Health Queer News

The Suicide of a Gay Therapist Highlights the Unseen Mental Health Challenges for Aging Gay Men


Bob Bergeron, left, with his friend Walter Rappaport at Mr. Rappaport's home in Miami in 2008.

This is some powerful food for thought. Human  have many layers, many that never reach the surface. As in the case of gay therapist Bob Bergeron, as some darker layers of himself surfaced that were hidden beyond his mask of joy, suicide was the result.

BOB BERGERON was so relentlessly cheery that people sometimes found it off-putting. If you ran into him at the David Barton Gym on West 23rd Street, where he worked out nearly ever morning at 7, and you complained about the rain, he would smile and say you’d be better off focusing on a problem you could fix.

That’s how Mr. Bergeron was as a therapist as well, always upbeat, somewhat less focused on getting to the root of his clients’ feelings than altering behavior patterns that were detrimental to them: therapy from the outside-in.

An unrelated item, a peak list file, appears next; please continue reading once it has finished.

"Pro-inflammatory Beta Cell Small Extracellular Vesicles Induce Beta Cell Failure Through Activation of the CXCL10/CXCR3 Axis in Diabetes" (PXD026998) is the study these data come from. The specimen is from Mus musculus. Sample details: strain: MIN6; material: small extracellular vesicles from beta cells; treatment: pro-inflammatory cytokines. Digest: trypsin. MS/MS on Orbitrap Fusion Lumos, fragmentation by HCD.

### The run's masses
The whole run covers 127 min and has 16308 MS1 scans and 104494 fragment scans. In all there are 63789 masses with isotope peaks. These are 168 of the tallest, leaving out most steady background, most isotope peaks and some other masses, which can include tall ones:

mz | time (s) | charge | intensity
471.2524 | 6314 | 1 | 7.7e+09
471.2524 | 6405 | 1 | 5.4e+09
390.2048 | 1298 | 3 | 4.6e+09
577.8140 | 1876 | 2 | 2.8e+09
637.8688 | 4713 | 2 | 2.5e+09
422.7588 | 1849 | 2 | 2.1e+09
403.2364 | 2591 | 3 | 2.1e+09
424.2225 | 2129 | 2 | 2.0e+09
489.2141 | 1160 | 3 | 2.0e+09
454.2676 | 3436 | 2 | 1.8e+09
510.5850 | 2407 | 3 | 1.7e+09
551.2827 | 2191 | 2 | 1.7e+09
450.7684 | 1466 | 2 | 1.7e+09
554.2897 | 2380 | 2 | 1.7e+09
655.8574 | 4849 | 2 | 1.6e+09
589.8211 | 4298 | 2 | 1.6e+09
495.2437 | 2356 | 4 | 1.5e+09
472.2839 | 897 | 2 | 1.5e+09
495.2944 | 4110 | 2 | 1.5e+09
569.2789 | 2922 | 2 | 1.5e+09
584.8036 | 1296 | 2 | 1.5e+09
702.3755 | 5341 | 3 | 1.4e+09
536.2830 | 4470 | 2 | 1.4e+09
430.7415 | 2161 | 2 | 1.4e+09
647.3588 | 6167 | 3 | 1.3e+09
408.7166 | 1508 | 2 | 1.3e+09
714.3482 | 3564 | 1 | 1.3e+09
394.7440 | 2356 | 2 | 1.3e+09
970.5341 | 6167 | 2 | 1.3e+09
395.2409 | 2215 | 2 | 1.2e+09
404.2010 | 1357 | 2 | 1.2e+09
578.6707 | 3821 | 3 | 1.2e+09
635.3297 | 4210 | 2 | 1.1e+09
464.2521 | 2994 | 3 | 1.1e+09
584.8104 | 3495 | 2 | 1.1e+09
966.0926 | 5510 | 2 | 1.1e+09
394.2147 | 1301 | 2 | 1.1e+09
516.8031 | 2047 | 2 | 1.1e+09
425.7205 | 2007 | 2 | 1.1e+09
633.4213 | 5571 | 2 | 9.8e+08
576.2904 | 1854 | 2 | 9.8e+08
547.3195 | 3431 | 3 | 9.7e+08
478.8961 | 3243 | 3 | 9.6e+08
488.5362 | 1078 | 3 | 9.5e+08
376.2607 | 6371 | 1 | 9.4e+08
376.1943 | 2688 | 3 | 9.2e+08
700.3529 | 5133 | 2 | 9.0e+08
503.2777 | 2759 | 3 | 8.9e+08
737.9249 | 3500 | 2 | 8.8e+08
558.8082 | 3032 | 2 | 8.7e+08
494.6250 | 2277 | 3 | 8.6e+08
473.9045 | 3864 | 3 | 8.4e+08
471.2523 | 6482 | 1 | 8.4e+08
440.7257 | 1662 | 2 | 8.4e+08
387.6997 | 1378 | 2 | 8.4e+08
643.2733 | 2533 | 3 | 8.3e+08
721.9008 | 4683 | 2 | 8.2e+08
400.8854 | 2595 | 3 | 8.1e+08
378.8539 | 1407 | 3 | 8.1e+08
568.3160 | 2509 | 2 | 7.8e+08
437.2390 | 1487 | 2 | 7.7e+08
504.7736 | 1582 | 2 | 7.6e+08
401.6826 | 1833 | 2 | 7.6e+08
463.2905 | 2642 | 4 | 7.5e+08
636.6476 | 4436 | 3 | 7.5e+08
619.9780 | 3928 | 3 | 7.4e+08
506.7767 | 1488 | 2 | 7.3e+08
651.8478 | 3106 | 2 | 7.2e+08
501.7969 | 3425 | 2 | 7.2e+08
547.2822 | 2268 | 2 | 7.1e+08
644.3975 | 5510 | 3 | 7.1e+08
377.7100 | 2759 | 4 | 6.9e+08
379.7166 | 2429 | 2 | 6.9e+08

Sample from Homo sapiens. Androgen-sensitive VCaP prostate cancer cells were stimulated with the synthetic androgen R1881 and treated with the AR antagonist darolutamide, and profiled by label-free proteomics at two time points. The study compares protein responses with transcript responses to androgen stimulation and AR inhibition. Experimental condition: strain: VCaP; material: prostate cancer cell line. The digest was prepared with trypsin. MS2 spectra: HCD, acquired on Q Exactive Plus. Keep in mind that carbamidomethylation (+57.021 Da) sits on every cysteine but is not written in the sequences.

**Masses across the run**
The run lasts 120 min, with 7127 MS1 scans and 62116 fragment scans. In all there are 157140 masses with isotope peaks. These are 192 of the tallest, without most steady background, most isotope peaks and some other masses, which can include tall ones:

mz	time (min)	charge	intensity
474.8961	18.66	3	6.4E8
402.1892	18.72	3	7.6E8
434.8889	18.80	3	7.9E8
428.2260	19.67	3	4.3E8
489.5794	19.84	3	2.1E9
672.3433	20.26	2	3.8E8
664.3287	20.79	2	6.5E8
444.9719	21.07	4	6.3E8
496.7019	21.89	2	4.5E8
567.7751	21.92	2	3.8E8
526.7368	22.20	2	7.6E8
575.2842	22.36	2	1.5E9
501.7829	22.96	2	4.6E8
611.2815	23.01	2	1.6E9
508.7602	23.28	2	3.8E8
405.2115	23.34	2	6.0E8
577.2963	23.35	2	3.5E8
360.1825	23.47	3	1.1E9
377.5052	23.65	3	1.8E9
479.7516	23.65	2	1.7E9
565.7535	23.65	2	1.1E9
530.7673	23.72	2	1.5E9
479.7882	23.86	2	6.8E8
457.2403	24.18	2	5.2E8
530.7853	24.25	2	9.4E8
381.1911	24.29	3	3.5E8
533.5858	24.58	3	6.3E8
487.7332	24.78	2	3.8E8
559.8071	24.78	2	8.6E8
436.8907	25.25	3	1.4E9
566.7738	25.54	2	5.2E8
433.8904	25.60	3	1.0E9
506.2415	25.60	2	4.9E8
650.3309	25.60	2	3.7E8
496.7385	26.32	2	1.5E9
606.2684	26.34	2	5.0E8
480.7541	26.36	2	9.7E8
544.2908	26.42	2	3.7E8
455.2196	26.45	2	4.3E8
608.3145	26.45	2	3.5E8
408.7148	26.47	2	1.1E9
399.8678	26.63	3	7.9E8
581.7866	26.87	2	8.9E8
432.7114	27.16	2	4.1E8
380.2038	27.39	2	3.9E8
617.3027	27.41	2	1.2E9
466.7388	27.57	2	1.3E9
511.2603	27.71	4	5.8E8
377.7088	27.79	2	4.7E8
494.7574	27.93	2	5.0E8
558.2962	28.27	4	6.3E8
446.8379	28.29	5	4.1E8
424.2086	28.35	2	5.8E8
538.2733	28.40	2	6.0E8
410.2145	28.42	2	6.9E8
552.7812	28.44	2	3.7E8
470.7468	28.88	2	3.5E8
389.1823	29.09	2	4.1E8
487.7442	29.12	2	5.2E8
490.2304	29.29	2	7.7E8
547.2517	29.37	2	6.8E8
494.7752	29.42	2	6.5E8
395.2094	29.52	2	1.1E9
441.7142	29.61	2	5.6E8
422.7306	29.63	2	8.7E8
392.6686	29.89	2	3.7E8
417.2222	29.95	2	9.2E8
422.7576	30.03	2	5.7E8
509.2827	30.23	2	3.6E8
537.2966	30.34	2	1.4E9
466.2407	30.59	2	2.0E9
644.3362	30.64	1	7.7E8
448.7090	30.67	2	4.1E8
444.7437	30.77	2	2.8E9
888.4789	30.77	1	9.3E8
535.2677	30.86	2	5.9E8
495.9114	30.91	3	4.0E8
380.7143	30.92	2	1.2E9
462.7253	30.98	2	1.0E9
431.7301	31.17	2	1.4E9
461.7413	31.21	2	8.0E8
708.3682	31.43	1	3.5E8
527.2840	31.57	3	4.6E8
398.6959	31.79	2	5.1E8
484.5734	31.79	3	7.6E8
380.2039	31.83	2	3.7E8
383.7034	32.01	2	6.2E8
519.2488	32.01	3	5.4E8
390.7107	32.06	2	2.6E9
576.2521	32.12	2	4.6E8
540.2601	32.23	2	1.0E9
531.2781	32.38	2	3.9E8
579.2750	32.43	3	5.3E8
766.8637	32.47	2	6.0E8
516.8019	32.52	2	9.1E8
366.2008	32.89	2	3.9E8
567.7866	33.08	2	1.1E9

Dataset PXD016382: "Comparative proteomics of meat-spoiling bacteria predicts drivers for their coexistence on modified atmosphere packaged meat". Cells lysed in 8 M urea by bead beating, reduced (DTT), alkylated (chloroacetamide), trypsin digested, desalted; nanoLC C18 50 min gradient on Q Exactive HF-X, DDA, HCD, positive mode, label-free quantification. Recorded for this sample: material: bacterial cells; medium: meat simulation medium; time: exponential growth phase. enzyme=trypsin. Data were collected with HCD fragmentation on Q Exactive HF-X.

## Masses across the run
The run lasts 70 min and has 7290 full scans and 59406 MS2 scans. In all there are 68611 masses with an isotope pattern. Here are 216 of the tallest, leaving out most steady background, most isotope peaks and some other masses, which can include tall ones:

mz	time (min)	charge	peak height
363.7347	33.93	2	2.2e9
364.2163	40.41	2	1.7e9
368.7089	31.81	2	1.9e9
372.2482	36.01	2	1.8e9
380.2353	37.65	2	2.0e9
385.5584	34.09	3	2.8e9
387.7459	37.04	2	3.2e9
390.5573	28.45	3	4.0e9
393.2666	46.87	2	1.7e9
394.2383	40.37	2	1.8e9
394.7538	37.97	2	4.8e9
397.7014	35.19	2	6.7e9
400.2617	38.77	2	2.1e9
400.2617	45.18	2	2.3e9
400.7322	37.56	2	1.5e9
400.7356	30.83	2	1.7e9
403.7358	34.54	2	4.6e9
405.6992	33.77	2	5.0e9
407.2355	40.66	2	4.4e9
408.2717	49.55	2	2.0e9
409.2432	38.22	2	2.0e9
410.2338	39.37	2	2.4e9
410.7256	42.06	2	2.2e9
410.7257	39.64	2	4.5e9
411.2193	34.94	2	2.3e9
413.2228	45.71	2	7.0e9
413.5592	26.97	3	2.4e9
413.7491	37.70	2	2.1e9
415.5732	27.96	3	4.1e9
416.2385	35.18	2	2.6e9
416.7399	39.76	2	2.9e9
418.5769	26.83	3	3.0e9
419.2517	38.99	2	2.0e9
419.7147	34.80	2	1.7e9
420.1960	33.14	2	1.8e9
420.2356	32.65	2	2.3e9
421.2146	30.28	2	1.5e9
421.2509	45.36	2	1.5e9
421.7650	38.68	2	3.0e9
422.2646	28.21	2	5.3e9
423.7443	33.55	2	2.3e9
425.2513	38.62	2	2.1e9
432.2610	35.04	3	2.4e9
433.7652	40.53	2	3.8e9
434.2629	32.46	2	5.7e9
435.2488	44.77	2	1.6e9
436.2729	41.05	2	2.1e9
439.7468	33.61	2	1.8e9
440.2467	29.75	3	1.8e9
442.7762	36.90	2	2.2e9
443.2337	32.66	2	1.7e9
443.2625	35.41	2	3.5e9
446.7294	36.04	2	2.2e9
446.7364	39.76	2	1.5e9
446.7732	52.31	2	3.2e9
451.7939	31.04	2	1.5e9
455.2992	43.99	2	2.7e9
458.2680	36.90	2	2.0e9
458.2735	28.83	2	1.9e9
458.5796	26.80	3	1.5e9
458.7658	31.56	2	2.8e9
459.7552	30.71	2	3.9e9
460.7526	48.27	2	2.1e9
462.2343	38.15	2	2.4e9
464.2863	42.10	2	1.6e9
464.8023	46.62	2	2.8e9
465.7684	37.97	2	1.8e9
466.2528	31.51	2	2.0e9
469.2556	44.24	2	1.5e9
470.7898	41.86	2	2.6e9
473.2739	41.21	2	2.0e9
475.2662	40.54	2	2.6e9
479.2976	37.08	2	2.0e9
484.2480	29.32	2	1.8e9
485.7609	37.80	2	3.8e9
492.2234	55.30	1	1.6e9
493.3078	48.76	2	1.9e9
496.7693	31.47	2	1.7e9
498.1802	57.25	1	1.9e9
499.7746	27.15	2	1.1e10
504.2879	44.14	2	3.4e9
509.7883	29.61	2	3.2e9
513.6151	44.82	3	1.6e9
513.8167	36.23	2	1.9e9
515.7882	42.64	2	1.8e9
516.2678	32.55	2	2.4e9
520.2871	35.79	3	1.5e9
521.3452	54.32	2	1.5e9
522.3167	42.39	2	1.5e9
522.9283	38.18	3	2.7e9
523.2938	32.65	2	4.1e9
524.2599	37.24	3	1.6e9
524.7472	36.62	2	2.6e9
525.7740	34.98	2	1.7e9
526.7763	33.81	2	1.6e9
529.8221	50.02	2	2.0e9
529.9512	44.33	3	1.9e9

Over the last decade, he built a thriving private practice, treating well-to-do gay men for everything from anxiety to coping with H.I.V. Mr. Bergeron had also begun work as a motivational speaker, giving talks at gay and lesbian centers in Los Angeles and Chicago. In February, Magnus Books, a publisher specializing in gay literature, was scheduled to print a self-help guide he had written, “The Right Side of Forty: The Complete Guide to Happiness for Gay Men at Midlife and Beyond.” READ MORE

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